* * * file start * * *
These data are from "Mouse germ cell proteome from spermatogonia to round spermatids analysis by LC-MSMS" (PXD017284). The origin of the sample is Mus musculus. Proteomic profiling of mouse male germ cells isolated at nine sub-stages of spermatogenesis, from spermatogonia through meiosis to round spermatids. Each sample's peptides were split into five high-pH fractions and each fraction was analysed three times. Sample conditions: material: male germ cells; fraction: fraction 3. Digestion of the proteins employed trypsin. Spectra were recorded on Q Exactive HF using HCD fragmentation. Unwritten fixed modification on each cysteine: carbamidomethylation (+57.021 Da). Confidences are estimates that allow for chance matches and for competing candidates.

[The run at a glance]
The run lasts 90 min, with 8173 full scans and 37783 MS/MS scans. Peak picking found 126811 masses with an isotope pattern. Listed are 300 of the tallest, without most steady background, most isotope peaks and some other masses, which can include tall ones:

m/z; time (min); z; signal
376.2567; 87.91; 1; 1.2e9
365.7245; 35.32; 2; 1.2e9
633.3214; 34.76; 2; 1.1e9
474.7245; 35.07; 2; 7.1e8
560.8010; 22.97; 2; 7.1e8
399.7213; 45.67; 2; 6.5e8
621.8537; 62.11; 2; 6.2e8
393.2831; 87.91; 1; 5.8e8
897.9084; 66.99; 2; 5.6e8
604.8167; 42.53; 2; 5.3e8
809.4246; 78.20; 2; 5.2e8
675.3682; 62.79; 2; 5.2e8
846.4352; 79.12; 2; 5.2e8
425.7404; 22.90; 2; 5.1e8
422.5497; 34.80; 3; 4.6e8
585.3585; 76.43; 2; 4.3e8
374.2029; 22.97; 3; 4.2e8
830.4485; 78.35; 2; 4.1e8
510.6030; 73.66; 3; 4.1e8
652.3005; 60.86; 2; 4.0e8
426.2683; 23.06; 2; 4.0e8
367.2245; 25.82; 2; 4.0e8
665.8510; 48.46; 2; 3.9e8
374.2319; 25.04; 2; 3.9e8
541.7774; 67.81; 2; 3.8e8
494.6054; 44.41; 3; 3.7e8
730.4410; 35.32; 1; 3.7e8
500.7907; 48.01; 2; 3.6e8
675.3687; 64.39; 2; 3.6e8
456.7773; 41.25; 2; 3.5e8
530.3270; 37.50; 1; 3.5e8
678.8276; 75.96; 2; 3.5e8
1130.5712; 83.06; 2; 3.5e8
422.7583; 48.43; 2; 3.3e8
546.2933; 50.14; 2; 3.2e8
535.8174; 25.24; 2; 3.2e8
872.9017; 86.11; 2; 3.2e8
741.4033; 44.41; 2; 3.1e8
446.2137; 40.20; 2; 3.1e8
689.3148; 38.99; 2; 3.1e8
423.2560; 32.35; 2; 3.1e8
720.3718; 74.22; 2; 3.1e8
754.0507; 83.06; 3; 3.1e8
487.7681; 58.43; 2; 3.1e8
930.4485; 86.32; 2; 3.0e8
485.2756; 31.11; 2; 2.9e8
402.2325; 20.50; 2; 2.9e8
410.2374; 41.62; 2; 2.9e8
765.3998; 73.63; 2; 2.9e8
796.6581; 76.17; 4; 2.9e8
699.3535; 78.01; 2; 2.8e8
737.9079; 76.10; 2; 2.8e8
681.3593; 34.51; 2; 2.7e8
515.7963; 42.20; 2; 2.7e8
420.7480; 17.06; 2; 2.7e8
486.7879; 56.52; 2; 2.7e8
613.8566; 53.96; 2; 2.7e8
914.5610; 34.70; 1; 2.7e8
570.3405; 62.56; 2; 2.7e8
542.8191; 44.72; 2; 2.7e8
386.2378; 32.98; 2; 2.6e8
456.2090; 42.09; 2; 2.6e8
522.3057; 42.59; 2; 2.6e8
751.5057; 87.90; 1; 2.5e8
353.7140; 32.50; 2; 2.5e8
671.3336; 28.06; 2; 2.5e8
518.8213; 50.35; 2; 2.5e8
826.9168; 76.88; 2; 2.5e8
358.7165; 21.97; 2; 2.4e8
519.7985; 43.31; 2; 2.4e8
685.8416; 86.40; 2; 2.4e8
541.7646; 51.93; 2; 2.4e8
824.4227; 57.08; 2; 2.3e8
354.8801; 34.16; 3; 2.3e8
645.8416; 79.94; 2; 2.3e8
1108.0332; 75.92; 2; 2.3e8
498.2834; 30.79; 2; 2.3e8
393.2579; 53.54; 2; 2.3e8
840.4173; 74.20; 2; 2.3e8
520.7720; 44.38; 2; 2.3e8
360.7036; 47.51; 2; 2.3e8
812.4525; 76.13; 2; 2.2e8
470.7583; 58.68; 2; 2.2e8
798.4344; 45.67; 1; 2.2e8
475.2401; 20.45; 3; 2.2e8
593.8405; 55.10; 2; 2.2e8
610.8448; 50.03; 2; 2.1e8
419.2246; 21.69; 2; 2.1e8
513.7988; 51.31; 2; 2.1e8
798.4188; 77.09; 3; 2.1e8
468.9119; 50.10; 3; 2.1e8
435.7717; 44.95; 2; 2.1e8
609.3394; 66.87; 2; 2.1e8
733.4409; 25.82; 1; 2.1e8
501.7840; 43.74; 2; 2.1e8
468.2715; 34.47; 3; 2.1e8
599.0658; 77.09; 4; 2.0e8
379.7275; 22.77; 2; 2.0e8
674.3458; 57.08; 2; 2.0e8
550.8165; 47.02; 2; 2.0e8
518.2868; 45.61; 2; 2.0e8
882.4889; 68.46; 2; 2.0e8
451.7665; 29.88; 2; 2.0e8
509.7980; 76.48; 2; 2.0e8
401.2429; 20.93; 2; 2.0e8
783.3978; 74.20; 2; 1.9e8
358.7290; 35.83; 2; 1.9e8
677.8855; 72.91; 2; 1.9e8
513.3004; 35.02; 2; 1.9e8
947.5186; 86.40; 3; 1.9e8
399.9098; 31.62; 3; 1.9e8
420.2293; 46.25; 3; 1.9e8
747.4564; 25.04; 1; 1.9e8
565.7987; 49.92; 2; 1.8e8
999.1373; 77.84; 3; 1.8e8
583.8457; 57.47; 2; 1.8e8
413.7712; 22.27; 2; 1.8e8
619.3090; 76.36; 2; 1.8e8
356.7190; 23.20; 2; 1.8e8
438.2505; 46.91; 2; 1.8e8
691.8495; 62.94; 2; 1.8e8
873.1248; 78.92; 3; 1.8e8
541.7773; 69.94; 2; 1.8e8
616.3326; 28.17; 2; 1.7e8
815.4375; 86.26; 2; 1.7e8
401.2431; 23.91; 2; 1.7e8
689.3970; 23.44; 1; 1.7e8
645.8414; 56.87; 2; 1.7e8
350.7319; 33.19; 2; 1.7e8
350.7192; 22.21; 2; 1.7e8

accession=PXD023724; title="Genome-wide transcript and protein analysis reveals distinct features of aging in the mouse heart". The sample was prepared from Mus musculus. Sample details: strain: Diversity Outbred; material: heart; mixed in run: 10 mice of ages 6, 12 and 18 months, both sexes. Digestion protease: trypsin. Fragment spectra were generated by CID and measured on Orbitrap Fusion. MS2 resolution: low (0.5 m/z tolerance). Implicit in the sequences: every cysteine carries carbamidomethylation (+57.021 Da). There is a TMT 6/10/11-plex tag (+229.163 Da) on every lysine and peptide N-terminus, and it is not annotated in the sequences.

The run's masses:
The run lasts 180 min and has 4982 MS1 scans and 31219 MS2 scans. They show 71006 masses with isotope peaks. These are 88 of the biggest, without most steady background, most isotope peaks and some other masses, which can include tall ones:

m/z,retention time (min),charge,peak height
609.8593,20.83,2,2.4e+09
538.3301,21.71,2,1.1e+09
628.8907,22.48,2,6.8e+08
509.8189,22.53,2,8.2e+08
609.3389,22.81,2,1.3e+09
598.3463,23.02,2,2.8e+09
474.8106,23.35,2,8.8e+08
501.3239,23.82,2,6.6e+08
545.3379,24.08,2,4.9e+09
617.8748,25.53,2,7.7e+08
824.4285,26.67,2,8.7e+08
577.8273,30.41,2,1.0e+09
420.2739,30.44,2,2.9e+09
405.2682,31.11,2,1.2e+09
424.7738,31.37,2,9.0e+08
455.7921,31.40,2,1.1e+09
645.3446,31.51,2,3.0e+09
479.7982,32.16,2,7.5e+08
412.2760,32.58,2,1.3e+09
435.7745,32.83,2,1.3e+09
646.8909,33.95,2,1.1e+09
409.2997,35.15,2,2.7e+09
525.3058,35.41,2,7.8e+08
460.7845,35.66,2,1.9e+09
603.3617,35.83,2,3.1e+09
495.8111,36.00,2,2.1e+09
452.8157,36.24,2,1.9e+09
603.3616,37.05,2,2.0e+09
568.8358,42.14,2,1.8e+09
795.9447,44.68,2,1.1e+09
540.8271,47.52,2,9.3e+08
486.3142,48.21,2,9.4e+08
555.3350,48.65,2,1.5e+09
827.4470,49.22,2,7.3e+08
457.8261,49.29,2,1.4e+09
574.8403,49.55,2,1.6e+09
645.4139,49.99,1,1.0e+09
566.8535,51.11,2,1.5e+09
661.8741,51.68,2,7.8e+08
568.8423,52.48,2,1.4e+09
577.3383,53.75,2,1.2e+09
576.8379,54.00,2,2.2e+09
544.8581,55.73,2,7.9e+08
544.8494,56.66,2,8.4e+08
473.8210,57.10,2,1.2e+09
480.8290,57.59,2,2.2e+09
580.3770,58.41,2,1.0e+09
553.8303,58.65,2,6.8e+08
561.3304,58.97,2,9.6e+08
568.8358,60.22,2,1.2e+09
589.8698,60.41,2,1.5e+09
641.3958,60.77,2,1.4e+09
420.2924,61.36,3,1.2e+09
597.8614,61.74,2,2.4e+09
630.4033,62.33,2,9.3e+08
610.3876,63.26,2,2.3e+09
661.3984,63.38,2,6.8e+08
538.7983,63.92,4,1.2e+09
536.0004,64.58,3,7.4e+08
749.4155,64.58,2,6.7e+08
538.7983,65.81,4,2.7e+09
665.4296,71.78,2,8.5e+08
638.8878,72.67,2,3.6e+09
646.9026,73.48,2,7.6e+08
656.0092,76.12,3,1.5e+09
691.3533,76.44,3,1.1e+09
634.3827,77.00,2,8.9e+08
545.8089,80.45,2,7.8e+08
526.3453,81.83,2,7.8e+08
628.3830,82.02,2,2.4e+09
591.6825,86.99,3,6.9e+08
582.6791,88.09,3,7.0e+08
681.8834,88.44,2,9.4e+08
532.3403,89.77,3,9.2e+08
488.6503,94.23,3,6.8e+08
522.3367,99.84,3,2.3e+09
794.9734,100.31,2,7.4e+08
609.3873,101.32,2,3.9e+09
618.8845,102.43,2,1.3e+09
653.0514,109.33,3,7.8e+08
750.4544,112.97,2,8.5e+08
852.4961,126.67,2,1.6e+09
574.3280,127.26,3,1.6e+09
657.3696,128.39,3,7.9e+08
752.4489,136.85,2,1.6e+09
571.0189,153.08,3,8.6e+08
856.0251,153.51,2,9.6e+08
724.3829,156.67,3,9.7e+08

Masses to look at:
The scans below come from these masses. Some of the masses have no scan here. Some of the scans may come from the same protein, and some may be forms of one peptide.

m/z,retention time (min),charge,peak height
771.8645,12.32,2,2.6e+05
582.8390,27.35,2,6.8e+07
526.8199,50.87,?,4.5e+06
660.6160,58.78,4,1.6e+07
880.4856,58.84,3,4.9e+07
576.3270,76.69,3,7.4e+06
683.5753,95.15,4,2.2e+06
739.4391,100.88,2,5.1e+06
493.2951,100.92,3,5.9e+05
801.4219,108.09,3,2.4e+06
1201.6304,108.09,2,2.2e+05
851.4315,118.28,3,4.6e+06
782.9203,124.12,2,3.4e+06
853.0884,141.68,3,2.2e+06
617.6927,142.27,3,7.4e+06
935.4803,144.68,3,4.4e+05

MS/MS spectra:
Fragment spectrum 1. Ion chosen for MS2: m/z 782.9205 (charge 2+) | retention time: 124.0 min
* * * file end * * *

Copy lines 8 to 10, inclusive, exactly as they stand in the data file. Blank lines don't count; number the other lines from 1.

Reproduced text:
474.7245; 35.07; 2; 7.1e8
560.8010; 22.97; 2; 7.1e8
399.7213; 45.67; 2; 6.5e8